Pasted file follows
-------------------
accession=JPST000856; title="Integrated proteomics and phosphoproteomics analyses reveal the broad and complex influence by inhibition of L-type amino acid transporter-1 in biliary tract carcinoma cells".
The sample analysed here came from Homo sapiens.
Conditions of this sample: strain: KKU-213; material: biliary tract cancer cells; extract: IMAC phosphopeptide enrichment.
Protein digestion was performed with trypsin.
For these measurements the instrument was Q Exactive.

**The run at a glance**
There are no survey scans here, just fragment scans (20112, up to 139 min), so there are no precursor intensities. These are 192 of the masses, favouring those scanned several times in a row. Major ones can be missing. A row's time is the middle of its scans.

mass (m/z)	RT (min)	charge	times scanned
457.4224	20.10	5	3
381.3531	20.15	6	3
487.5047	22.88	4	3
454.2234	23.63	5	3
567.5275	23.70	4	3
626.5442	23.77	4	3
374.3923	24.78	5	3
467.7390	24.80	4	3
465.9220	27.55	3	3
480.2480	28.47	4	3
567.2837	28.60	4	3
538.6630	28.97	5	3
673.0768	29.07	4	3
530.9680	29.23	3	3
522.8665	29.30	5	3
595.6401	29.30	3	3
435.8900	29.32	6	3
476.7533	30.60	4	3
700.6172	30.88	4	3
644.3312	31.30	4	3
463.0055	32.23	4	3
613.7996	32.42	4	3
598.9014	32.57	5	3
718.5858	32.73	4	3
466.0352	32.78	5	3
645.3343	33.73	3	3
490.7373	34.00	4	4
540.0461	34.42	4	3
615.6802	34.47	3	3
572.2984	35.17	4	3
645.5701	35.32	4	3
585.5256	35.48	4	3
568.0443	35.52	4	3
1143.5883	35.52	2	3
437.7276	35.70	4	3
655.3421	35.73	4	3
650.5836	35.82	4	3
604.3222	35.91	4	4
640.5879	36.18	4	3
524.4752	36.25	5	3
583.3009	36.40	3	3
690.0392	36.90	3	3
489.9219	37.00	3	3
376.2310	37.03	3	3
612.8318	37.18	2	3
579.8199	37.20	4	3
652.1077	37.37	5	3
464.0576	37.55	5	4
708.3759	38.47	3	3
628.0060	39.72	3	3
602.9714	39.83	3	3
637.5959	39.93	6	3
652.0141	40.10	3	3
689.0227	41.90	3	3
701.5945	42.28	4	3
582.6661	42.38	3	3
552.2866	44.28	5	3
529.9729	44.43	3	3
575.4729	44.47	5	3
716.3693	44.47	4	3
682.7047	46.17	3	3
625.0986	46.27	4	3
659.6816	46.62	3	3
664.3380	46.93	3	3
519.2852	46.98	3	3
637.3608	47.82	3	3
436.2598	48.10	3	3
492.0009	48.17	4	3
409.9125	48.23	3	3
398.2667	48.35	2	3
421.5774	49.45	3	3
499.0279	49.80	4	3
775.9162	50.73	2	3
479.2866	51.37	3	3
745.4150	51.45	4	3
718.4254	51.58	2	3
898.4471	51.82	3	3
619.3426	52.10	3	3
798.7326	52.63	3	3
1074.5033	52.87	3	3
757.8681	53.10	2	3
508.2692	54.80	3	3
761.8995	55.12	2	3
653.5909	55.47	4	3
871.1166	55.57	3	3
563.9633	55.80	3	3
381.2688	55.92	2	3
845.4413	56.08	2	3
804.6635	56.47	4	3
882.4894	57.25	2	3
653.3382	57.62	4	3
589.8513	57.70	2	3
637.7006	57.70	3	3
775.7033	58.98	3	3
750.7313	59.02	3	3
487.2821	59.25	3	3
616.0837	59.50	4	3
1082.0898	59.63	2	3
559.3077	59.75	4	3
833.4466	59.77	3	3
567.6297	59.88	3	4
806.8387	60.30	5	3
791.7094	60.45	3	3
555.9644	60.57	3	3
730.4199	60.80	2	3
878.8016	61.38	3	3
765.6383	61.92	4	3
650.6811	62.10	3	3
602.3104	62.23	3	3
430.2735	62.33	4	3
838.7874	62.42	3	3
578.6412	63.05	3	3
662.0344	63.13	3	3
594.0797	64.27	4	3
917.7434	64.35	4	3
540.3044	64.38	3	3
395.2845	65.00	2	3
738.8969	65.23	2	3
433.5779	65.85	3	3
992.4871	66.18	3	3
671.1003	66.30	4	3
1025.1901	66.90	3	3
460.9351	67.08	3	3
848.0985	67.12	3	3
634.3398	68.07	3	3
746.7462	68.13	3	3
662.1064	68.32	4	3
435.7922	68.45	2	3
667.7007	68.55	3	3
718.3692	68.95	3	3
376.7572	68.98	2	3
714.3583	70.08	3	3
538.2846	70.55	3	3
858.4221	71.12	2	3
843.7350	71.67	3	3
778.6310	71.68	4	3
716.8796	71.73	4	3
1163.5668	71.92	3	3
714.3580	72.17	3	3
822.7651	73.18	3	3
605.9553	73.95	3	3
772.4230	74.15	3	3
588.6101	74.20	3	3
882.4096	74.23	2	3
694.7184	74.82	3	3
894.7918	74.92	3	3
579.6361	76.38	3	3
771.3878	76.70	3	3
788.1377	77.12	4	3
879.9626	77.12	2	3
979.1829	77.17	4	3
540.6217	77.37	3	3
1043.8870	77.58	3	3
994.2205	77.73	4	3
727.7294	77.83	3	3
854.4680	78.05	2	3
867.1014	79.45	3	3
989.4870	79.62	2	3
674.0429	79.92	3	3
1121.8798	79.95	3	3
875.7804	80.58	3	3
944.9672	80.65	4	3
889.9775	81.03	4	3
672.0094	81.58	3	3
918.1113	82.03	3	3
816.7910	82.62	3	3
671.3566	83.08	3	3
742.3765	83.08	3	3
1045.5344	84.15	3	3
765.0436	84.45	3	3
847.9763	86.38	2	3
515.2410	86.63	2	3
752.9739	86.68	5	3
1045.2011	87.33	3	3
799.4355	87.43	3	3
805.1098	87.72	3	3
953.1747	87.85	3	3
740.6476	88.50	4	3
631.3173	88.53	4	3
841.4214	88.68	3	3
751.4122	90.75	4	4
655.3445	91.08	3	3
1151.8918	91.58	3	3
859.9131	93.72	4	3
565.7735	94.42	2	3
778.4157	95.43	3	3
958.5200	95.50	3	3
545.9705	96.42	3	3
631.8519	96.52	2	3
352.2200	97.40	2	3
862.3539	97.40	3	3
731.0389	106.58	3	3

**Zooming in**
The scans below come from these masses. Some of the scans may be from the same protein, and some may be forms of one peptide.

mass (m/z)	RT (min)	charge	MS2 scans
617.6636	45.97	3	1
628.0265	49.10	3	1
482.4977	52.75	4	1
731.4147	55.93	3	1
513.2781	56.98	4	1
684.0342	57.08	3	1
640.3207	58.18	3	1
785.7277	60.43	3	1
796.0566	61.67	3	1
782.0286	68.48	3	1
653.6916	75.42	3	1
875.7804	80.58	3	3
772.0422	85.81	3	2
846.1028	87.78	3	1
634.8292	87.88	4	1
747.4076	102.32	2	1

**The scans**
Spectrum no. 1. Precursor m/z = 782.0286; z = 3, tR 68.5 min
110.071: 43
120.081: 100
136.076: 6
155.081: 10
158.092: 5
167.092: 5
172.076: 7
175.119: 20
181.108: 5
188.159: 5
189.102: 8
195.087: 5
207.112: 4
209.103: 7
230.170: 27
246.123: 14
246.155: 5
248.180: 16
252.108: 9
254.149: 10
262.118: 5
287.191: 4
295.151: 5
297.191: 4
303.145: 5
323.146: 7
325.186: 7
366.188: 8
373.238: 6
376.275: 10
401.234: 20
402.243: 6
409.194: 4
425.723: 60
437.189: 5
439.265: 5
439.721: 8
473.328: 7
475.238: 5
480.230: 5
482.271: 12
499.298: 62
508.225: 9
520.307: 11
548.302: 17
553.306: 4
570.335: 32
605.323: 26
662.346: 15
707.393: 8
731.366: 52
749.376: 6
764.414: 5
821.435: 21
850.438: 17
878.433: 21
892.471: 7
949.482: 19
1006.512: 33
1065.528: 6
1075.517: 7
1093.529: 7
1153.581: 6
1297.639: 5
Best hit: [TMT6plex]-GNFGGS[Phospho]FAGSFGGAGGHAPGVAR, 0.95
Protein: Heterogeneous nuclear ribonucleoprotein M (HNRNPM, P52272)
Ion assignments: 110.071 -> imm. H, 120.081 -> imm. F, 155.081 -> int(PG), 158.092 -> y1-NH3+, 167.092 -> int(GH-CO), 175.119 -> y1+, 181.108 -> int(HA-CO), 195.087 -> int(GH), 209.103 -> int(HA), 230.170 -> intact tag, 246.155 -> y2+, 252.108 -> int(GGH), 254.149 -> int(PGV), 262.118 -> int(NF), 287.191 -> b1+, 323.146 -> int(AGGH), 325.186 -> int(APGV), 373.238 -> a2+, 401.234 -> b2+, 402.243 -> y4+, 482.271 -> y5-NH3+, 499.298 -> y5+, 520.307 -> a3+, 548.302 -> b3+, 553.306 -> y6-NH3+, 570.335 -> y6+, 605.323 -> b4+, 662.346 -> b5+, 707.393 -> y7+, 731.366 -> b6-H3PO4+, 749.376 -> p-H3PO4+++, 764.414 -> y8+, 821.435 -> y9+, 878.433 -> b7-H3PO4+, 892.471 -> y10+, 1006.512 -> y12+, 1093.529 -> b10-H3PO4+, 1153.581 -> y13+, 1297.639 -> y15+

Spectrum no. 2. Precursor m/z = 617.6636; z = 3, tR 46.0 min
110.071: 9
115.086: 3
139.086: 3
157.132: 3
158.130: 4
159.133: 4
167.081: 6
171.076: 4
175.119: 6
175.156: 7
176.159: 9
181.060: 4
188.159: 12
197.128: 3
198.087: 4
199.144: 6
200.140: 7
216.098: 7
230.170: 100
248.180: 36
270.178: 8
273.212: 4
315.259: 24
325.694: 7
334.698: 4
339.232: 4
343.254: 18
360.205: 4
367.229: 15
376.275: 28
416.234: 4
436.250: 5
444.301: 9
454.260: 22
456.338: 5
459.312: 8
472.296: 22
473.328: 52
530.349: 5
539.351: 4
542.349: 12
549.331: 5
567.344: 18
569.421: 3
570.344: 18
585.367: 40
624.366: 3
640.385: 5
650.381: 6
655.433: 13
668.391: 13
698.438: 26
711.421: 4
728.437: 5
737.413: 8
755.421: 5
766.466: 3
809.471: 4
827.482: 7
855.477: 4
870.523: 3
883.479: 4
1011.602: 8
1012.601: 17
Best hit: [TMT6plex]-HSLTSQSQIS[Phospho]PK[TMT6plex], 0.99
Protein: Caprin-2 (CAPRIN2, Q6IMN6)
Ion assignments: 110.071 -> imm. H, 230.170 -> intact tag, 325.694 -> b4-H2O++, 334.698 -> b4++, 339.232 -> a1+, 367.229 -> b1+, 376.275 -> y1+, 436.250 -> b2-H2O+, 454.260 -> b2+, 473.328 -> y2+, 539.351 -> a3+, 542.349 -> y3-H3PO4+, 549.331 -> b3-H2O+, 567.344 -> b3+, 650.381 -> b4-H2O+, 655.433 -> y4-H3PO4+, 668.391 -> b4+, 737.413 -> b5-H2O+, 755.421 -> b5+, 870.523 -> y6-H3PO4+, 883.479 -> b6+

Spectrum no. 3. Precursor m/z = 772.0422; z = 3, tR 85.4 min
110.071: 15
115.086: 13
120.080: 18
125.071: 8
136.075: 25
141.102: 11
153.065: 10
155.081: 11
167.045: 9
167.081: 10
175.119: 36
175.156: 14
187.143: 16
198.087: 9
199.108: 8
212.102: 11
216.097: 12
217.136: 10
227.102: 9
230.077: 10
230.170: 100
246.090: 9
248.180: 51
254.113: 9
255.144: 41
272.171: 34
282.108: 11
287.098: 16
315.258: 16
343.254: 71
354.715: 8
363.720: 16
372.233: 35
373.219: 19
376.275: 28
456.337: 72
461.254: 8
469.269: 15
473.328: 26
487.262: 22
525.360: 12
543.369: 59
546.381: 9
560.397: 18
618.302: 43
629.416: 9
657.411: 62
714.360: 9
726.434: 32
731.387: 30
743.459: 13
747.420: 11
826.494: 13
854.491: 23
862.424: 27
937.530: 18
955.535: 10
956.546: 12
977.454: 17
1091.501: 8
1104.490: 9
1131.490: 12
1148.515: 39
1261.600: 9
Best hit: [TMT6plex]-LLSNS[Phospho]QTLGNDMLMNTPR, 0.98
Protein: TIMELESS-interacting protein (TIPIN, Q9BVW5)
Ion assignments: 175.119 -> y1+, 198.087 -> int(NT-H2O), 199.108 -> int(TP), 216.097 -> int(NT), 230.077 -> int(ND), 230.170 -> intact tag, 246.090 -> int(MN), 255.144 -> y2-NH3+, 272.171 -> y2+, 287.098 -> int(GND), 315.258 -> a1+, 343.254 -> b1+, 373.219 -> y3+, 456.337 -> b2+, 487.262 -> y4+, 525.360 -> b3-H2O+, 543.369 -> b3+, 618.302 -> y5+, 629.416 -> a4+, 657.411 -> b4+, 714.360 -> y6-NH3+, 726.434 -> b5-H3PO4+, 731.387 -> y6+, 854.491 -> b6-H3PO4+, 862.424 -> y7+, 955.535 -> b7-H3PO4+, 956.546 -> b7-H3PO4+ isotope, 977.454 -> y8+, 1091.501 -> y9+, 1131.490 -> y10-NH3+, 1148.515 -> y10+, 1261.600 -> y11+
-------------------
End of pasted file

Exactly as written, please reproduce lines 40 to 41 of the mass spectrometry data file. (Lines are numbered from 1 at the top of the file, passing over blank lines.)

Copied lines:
585.5256	35.48	4	3
568.0443	35.52	4	3